Ancient Egyptians were fond of writing general fractions as sums of fractions with unit numerator. Specifically, they would write 2/3 = 1/2 + 1/6,3/4 = 1/2 + 1/4 and, more exotically,6/7 = 1/2 + 1/3 + 1/42 . To be precise, we say that a rational number in the interval is written as an Egyptian fraction if it is written as a sum of a finite number of distinct unit fractions (so 2/17 = 1/17 + 1/17 is forbidden). Consider the following algorithm for writing a rational number (between 0 and 1) as an Egyptian fraction:
Algorithm E: If for some r = 1/d, output "1/d". Otherwise, find the largest unit fraction 1/d that is less than r ; output "1/d +"; repeat with the rational number r - 1/d .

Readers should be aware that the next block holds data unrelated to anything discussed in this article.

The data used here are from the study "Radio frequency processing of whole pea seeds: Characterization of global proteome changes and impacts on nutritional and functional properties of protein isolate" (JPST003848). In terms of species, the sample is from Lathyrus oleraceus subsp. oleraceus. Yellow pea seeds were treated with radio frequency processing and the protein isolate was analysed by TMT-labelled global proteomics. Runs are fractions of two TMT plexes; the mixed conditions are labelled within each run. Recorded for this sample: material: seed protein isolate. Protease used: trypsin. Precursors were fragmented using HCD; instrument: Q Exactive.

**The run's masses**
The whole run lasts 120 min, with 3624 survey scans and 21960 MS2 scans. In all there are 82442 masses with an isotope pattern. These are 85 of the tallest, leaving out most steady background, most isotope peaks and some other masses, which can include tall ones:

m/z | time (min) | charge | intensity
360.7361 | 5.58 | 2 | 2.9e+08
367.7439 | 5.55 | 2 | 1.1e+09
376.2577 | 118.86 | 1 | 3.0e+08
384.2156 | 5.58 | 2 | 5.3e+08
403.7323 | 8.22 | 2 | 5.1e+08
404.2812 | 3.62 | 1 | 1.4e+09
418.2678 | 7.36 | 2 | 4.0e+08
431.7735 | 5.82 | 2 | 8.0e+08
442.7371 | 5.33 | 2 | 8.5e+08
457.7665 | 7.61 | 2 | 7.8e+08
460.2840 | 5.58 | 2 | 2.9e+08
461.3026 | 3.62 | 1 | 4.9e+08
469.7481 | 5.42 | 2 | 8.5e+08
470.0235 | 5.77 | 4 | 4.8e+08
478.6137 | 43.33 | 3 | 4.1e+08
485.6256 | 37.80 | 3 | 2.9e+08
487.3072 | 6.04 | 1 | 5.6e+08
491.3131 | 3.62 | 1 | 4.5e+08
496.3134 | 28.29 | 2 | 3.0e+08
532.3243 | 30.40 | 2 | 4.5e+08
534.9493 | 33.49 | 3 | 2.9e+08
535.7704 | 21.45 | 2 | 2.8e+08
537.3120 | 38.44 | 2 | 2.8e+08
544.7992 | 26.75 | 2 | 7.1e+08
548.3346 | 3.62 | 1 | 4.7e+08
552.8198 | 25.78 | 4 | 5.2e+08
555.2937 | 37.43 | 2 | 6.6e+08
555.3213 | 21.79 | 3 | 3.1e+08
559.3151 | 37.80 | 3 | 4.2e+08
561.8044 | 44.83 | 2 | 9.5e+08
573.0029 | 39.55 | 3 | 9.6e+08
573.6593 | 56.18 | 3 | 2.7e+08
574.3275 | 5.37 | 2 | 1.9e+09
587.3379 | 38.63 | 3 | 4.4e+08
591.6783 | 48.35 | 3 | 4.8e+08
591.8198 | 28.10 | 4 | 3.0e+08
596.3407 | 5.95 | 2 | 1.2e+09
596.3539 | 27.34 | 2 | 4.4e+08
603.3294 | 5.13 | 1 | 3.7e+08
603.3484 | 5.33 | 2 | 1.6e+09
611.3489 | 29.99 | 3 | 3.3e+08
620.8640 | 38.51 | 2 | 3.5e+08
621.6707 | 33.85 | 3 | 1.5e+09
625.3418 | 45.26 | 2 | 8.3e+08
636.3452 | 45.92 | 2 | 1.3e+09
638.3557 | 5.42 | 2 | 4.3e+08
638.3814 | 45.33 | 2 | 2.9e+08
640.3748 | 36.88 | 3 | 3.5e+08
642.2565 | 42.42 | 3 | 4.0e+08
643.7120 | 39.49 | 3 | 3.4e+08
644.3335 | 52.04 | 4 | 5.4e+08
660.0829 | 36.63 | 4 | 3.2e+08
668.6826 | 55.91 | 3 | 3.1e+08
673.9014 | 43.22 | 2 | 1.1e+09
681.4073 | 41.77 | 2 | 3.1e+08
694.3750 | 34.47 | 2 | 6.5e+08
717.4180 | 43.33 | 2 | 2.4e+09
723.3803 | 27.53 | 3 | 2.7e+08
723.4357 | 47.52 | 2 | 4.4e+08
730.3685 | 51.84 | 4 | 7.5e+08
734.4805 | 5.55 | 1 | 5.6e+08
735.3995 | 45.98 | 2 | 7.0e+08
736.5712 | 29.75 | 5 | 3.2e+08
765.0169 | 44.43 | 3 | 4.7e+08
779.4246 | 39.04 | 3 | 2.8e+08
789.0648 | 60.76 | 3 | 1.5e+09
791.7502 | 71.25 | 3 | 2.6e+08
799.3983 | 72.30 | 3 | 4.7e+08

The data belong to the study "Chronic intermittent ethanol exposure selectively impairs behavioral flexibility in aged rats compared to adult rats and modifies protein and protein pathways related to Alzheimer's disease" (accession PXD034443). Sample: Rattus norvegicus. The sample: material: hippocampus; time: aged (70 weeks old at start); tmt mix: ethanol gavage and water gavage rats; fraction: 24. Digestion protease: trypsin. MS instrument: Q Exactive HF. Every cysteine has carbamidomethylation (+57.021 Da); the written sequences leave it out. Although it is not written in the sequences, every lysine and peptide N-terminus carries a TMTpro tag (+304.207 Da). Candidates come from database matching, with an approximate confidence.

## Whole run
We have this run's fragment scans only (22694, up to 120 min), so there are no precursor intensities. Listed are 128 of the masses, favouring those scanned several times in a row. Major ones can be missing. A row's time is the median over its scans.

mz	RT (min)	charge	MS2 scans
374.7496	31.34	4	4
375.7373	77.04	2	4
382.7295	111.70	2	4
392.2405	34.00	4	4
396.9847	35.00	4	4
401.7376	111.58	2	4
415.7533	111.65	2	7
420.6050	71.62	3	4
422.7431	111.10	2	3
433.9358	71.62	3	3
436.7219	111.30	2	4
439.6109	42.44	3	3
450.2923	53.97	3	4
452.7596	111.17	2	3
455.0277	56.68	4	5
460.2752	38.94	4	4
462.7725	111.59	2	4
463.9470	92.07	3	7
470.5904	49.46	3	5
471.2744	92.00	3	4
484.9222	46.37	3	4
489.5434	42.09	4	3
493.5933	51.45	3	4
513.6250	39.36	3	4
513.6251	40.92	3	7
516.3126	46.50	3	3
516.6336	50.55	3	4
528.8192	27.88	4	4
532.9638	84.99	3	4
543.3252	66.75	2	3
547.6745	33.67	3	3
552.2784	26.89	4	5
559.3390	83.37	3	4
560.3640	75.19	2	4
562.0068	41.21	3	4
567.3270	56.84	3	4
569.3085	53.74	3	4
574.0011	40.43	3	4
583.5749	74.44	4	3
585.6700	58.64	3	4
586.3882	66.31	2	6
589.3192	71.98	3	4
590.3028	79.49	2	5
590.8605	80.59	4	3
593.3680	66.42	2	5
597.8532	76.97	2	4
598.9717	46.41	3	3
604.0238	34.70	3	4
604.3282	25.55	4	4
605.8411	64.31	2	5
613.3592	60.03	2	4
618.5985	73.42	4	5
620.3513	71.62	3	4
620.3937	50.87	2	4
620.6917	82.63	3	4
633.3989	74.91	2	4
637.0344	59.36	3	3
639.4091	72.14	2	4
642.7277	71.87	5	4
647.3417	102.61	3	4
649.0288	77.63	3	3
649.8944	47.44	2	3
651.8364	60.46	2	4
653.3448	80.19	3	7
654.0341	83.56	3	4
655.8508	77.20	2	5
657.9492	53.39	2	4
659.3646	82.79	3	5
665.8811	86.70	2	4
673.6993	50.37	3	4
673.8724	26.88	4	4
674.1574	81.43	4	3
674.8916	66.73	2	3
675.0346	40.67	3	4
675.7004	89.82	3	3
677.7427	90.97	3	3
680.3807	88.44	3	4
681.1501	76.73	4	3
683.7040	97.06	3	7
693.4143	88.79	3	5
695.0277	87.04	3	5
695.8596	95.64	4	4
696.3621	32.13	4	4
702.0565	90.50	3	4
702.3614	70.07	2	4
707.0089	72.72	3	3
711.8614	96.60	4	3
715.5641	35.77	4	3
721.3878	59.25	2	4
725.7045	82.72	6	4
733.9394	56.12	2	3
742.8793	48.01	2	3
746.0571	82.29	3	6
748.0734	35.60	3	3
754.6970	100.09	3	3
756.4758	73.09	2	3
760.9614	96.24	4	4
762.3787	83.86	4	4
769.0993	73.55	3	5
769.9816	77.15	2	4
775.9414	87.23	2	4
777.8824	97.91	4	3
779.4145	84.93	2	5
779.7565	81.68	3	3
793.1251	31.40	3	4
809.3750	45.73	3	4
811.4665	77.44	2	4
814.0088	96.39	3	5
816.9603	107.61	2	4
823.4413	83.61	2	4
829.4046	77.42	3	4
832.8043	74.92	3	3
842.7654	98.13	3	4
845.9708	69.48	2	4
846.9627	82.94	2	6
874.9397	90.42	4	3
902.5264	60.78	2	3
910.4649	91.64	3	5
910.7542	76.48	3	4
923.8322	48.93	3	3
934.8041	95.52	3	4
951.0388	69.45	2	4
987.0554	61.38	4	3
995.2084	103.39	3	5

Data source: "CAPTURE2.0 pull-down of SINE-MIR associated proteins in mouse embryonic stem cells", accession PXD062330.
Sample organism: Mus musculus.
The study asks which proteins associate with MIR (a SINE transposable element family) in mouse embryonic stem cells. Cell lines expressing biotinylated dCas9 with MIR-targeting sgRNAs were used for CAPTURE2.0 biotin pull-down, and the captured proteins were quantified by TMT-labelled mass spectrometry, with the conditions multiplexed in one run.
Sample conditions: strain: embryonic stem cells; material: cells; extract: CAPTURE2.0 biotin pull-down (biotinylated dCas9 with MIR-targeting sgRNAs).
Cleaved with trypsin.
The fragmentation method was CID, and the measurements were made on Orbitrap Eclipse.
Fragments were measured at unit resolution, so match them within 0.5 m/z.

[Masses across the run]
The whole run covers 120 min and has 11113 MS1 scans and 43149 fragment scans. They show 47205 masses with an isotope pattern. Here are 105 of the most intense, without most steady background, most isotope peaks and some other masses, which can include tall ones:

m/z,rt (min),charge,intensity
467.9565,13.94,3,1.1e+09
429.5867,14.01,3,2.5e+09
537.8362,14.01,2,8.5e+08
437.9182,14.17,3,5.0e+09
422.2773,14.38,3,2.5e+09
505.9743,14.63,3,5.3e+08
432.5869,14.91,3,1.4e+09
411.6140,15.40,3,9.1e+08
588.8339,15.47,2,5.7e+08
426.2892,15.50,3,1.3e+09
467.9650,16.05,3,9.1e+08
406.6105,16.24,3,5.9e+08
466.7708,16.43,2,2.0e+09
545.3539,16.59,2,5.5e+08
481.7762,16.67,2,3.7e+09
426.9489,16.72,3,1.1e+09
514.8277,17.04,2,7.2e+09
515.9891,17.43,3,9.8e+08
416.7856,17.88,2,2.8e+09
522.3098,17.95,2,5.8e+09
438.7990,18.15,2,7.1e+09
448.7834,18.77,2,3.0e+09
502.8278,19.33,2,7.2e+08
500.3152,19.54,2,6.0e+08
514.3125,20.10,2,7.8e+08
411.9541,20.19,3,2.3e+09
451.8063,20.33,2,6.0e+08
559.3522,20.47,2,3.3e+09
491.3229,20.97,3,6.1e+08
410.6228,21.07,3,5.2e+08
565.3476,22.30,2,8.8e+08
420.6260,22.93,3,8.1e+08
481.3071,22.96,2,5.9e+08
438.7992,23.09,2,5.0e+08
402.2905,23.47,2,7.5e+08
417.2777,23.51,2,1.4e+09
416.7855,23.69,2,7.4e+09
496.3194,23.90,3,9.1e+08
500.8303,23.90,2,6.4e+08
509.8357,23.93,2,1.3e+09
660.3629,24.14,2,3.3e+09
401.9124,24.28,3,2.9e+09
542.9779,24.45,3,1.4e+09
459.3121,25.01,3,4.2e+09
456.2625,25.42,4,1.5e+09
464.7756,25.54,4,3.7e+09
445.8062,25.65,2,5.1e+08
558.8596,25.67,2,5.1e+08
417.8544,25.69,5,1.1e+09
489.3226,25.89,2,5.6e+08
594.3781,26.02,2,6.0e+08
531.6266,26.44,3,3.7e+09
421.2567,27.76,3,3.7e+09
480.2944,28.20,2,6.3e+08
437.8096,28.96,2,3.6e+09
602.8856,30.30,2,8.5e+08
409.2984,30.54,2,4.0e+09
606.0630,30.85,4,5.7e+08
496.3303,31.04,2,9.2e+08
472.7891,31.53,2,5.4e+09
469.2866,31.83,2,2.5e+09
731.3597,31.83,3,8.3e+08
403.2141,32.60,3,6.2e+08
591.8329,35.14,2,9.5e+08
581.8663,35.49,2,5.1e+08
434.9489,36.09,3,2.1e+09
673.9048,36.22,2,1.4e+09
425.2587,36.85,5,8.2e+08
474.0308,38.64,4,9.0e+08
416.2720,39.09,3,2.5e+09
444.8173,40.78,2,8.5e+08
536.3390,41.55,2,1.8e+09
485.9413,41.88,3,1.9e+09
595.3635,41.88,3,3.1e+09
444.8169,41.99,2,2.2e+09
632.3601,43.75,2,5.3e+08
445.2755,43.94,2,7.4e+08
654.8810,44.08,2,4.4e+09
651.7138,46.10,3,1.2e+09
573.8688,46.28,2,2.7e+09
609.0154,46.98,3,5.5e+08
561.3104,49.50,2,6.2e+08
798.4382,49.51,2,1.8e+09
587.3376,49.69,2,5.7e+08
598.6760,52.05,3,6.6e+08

Prove, using induction, that this process always terminates. (Hint: Try using induction on the numerator of the fraction.)
Alright, this is what I have so far :
Base case: R is of the form 1/d.
If R is of the form 1/d, then the program terminates by the algorithm's definition
So assume R = a/d, a != 0 and d > 0
If a is 1, then the program terminates
else a is greater than 1 and we apply r - 1/d
Examine the case for a + 1, since a + 1 > 1, we apply the second part of the algorithm, namely we repeat with the new fraction r2 = r - 1/d
since r = (a+1)/d,
r2 = (a+1)/d - 1/d
r2 = a/d +1/d - 1/d
r2 = a/d
Since we assume a/d is true, thus the algorithm terminates for all valid input.
I know I am probably way of, because this part of computer science is not my strong part, so I ask for help any guidance will be greatly appreciated. Thanks.